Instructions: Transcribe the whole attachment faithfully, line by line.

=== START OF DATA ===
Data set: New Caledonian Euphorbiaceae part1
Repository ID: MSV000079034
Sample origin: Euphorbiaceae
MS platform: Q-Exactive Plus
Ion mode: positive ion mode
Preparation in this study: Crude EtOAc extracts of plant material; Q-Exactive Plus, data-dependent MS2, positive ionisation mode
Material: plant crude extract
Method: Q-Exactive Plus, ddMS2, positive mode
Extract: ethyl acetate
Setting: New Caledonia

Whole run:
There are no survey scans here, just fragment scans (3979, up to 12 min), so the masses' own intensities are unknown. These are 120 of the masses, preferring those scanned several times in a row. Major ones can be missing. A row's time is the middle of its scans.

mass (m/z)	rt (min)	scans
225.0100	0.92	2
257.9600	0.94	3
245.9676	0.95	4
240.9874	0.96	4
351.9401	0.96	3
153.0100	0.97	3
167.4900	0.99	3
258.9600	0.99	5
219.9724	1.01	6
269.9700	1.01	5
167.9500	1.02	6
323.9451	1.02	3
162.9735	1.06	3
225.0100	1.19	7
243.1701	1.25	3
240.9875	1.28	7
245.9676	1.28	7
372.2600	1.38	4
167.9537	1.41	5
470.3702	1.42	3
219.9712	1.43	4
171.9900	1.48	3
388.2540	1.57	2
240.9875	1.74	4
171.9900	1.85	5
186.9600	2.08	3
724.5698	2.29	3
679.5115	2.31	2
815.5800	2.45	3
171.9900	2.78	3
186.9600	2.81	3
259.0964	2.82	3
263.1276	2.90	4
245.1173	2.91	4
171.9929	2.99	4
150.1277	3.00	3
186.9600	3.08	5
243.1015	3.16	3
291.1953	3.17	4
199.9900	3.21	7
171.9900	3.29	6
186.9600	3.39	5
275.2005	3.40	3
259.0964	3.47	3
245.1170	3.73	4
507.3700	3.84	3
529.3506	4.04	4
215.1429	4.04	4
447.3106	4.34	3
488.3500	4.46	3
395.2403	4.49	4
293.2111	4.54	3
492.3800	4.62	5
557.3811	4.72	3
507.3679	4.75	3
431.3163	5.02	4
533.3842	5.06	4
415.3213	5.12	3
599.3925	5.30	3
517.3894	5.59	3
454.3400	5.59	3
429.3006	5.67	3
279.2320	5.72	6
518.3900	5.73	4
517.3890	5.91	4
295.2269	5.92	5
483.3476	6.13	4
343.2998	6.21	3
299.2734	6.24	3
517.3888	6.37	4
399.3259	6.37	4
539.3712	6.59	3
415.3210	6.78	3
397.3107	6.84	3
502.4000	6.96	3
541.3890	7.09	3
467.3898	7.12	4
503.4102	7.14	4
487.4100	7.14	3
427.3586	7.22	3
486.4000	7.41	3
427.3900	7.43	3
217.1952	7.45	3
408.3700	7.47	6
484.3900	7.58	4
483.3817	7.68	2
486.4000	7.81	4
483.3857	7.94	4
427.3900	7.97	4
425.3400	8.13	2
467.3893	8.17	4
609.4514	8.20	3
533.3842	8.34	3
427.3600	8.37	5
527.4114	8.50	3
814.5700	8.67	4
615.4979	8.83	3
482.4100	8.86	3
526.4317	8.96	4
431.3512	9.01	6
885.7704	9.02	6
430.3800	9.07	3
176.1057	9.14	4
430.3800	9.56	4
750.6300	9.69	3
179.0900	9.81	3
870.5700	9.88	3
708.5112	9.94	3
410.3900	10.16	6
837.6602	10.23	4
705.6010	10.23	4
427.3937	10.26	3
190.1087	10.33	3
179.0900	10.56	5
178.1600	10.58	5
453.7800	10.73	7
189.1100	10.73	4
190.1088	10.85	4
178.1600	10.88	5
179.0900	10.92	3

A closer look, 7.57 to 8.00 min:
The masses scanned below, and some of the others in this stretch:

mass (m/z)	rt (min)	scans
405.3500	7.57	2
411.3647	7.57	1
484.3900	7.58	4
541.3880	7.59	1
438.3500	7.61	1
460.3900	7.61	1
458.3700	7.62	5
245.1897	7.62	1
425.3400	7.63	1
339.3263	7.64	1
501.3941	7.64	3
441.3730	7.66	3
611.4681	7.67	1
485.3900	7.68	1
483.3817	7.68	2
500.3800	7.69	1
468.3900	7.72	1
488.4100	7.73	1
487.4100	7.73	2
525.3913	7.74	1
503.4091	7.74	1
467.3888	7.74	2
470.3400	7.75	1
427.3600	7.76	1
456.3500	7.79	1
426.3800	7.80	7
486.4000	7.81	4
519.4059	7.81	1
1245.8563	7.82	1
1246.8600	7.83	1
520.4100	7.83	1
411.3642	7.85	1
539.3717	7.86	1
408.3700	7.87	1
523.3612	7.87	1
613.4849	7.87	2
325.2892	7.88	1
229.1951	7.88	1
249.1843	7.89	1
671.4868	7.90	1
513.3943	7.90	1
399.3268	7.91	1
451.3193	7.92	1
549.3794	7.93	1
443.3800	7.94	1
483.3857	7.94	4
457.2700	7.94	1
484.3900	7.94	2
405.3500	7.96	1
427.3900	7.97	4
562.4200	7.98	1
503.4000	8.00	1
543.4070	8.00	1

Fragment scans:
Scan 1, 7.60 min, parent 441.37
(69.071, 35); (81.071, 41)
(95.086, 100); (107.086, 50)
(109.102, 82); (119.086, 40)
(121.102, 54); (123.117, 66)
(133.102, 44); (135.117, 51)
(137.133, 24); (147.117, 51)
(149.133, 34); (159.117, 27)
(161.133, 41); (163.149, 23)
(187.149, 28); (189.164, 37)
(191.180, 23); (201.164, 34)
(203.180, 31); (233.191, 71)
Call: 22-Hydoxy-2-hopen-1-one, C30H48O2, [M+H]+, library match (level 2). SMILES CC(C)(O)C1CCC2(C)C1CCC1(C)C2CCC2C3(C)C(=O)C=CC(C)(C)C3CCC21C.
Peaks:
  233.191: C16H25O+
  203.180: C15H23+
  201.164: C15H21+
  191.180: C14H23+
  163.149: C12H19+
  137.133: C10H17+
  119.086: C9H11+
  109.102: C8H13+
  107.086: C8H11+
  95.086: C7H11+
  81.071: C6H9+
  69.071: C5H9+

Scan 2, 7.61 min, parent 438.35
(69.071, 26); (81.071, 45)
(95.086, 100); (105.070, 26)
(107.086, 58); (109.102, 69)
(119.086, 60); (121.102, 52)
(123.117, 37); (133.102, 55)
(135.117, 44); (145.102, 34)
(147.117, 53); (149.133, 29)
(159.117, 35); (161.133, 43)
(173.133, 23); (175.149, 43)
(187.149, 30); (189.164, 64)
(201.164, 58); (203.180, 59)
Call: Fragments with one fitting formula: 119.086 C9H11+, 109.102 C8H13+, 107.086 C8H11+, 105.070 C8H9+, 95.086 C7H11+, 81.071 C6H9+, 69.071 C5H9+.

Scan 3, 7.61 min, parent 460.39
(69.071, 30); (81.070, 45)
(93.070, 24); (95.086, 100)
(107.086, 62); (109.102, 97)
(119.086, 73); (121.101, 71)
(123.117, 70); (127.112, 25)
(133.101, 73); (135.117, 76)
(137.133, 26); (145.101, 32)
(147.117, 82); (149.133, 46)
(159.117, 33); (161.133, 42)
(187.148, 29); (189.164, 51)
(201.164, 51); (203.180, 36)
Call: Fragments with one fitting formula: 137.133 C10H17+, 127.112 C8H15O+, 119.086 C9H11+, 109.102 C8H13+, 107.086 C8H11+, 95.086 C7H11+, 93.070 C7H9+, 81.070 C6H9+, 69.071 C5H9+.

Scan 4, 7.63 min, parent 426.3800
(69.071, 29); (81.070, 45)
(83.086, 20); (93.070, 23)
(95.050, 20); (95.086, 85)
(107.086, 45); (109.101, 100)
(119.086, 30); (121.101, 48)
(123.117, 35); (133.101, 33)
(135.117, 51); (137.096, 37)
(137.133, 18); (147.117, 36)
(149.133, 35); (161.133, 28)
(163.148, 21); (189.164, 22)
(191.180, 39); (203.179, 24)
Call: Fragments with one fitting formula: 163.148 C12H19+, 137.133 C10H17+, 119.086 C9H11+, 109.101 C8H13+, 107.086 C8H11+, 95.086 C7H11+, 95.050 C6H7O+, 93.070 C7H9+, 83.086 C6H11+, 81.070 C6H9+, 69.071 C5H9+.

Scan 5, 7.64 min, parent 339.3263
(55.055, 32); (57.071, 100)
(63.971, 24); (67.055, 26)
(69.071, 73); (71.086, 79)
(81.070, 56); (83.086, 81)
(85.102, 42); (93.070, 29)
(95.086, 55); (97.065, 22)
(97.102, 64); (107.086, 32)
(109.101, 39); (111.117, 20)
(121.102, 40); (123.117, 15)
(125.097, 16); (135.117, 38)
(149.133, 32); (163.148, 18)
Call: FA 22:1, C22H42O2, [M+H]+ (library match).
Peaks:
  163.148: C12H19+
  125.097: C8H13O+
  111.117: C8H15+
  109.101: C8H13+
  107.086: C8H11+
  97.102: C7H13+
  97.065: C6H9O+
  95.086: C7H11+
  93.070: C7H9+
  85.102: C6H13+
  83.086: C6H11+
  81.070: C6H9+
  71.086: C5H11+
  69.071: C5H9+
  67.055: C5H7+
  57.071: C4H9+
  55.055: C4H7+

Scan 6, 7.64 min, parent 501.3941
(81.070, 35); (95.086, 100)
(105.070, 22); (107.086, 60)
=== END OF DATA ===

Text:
Data set: New Caledonian Euphorbiaceae part1
Repository ID: MSV000079034
Sample origin: Euphorbiaceae
MS platform: Q-Exactive Plus
Ion mode: positive ion mode
Preparation in this study: Crude EtOAc extracts of plant material; Q-Exactive Plus, data-dependent MS2, positive ionisation mode
Material: plant crude extract
Method: Q-Exactive Plus, ddMS2, positive mode
Extract: ethyl acetate
Setting: New Caledonia

Whole run:
There are no survey scans here, just fragment scans (3979, up to 12 min), so the masses' own intensities are unknown. These are 120 of the masses, preferring those scanned several times in a row. Major ones can be missing. A row's time is the middle of its scans.

mass (m/z)	rt (min)	scans
225.0100	0.92	2
257.9600	0.94	3
245.9676	0.95	4
240.9874	0.96	4
351.9401	0.96	3
153.0100	0.97	3
167.4900	0.99	3
258.9600	0.99	5
219.9724	1.01	6
269.9700	1.01	5
167.9500	1.02	6
323.9451	1.02	3
162.9735	1.06	3
225.0100	1.19	7
243.1701	1.25	3
240.9875	1.28	7
245.9676	1.28	7
372.2600	1.38	4
167.9537	1.41	5
470.3702	1.42	3
219.9712	1.43	4
171.9900	1.48	3
388.2540	1.57	2
240.9875	1.74	4
171.9900	1.85	5
186.9600	2.08	3
724.5698	2.29	3
679.5115	2.31	2
815.5800	2.45	3
171.9900	2.78	3
186.9600	2.81	3
259.0964	2.82	3
263.1276	2.90	4
245.1173	2.91	4
171.9929	2.99	4
150.1277	3.00	3
186.9600	3.08	5
243.1015	3.16	3
291.1953	3.17	4
199.9900	3.21	7
171.9900	3.29	6
186.9600	3.39	5
275.2005	3.40	3
259.0964	3.47	3
245.1170	3.73	4
507.3700	3.84	3
529.3506	4.04	4
215.1429	4.04	4
447.3106	4.34	3
488.3500	4.46	3
395.2403	4.49	4
293.2111	4.54	3
492.3800	4.62	5
557.3811	4.72	3
507.3679	4.75	3
431.3163	5.02	4
533.3842	5.06	4
415.3213	5.12	3
599.3925	5.30	3
517.3894	5.59	3
454.3400	5.59	3
429.3006	5.67	3
279.2320	5.72	6
518.3900	5.73	4
517.3890	5.91	4
295.2269	5.92	5
483.3476	6.13	4
343.2998	6.21	3
299.2734	6.24	3
517.3888	6.37	4
399.3259	6.37	4
539.3712	6.59	3
415.3210	6.78	3
397.3107	6.84	3
502.4000	6.96	3
541.3890	7.09	3
467.3898	7.12	4
503.4102	7.14	4
487.4100	7.14	3
427.3586	7.22	3
486.4000	7.41	3
427.3900	7.43	3
217.1952	7.45	3
408.3700	7.47	6
484.3900	7.58	4
483.3817	7.68	2
486.4000	7.81	4
483.3857	7.94	4
427.3900	7.97	4
425.3400	8.13	2
467.3893	8.17	4
609.4514	8.20	3
533.3842	8.34	3
427.3600	8.37	5
527.4114	8.50	3
814.5700	8.67	4
615.4979	8.83	3
482.4100	8.86	3
526.4317	8.96	4
431.3512	9.01	6
885.7704	9.02	6
430.3800	9.07	3
176.1057	9.14	4
430.3800	9.56	4
750.6300	9.69	3
179.0900	9.81	3
870.5700	9.88	3
708.5112	9.94	3
410.3900	10.16	6
837.6602	10.23	4
705.6010	10.23	4
427.3937	10.26	3
190.1087	10.33	3
179.0900	10.56	5
178.1600	10.58	5
453.7800	10.73	7
189.1100	10.73	4
190.1088	10.85	4
178.1600	10.88	5
179.0900	10.92	3

A closer look, 7.57 to 8.00 min:
The masses scanned below, and some of the others in this stretch:

mass (m/z)	rt (min)	scans
405.3500	7.57	2
411.3647	7.57	1
484.3900	7.58	4
541.3880	7.59	1
438.3500	7.61	1
460.3900	7.61	1
458.3700	7.62	5
245.1897	7.62	1
425.3400	7.63	1
339.3263	7.64	1
501.3941	7.64	3
441.3730	7.66	3
611.4681	7.67	1
485.3900	7.68	1
483.3817	7.68	2
500.3800	7.69	1
468.3900	7.72	1
488.4100	7.73	1
487.4100	7.73	2
525.3913	7.74	1
503.4091	7.74	1
467.3888	7.74	2
470.3400	7.75	1
427.3600	7.76	1
456.3500	7.79	1
426.3800	7.80	7
486.4000	7.81	4
519.4059	7.81	1
1245.8563	7.82	1
1246.8600	7.83	1
520.4100	7.83	1
411.3642	7.85	1
539.3717	7.86	1
408.3700	7.87	1
523.3612	7.87	1
613.4849	7.87	2
325.2892	7.88	1
229.1951	7.88	1
249.1843	7.89	1
671.4868	7.90	1
513.3943	7.90	1
399.3268	7.91	1
451.3193	7.92	1
549.3794	7.93	1
443.3800	7.94	1
483.3857	7.94	4
457.2700	7.94	1
484.3900	7.94	2
405.3500	7.96	1
427.3900	7.97	4
562.4200	7.98	1
503.4000	8.00	1
543.4070	8.00	1

Fragment scans:
Scan 1, 7.60 min, parent 441.37
(69.071, 35); (81.071, 41)
(95.086, 100); (107.086, 50)
(109.102, 82); (119.086, 40)
(121.102, 54); (123.117, 66)
(133.102, 44); (135.117, 51)
(137.133, 24); (147.117, 51)
(149.133, 34); (159.117, 27)
(161.133, 41); (163.149, 23)
(187.149, 28); (189.164, 37)
(191.180, 23); (201.164, 34)
(203.180, 31); (233.191, 71)
Call: 22-Hydoxy-2-hopen-1-one, C30H48O2, [M+H]+, library match (level 2). SMILES CC(C)(O)C1CCC2(C)C1CCC1(C)C2CCC2C3(C)C(=O)C=CC(C)(C)C3CCC21C.
Peaks:
  233.191: C16H25O+
  203.180: C15H23+
  201.164: C15H21+
  191.180: C14H23+
  163.149: C12H19+
  137.133: C10H17+
  119.086: C9H11+
  109.102: C8H13+
  107.086: C8H11+
  95.086: C7H11+
  81.071: C6H9+
  69.071: C5H9+

Scan 2, 7.61 min, parent 438.35
(69.071, 26); (81.071, 45)
(95.086, 100); (105.070, 26)
(107.086, 58); (109.102, 69)
(119.086, 60); (121.102, 52)
(123.117, 37); (133.102, 55)
(135.117, 44); (145.102, 34)
(147.117, 53); (149.133, 29)
(159.117, 35); (161.133, 43)
(173.133, 23); (175.149, 43)
(187.149, 30); (189.164, 64)
(201.164, 58); (203.180, 59)
Call: Fragments with one fitting formula: 119.086 C9H11+, 109.102 C8H13+, 107.086 C8H11+, 105.070 C8H9+, 95.086 C7H11+, 81.071 C6H9+, 69.071 C5H9+.

Scan 3, 7.61 min, parent 460.39
(69.071, 30); (81.070, 45)
(93.070, 24); (95.086, 100)
(107.086, 62); (109.102, 97)
(119.086, 73); (121.101, 71)
(123.117, 70); (127.112, 25)
(133.101, 73); (135.117, 76)
(137.133, 26); (145.101, 32)
(147.117, 82); (149.133, 46)
(159.117, 33); (161.133, 42)
(187.148, 29); (189.164, 51)
(201.164, 51); (203.180, 36)
Call: Fragments with one fitting formula: 137.133 C10H17+, 127.112 C8H15O+, 119.086 C9H11+, 109.102 C8H13+, 107.086 C8H11+, 95.086 C7H11+, 93.070 C7H9+, 81.070 C6H9+, 69.071 C5H9+.

Scan 4, 7.63 min, parent 426.3800
(69.071, 29); (81.070, 45)
(83.086, 20); (93.070, 23)
(95.050, 20); (95.086, 85)
(107.086, 45); (109.101, 100)
(119.086, 30); (121.101, 48)
(123.117, 35); (133.101, 33)
(135.117, 51); (137.096, 37)
(137.133, 18); (147.117, 36)
(149.133, 35); (161.133, 28)
(163.148, 21); (189.164, 22)
(191.180, 39); (203.179, 24)
Call: Fragments with one fitting formula: 163.148 C12H19+, 137.133 C10H17+, 119.086 C9H11+, 109.101 C8H13+, 107.086 C8H11+, 95.086 C7H11+, 95.050 C6H7O+, 93.070 C7H9+, 83.086 C6H11+, 81.070 C6H9+, 69.071 C5H9+.

Scan 5, 7.64 min, parent 339.3263
(55.055, 32); (57.071, 100)
(63.971, 24); (67.055, 26)
(69.071, 73); (71.086, 79)
(81.070, 56); (83.086, 81)
(85.102, 42); (93.070, 29)
(95.086, 55); (97.065, 22)
(97.102, 64); (107.086, 32)
(109.101, 39); (111.117, 20)
(121.102, 40); (123.117, 15)
(125.097, 16); (135.117, 38)
(149.133, 32); (163.148, 18)
Call: FA 22:1, C22H42O2, [M+H]+ (library match).
Peaks:
  163.148: C12H19+
  125.097: C8H13O+
  111.117: C8H15+
  109.101: C8H13+
  107.086: C8H11+
  97.102: C7H13+
  97.065: C6H9O+
  95.086: C7H11+
  93.070: C7H9+
  85.102: C6H13+
  83.086: C6H11+
  81.070: C6H9+
  71.086: C5H11+
  69.071: C5H9+
  67.055: C5H7+
  57.071: C4H9+
  55.055: C4H7+

Scan 6, 7.64 min, parent 501.3941
(81.070, 35); (95.086, 100)
(105.070, 22); (107.086, 60)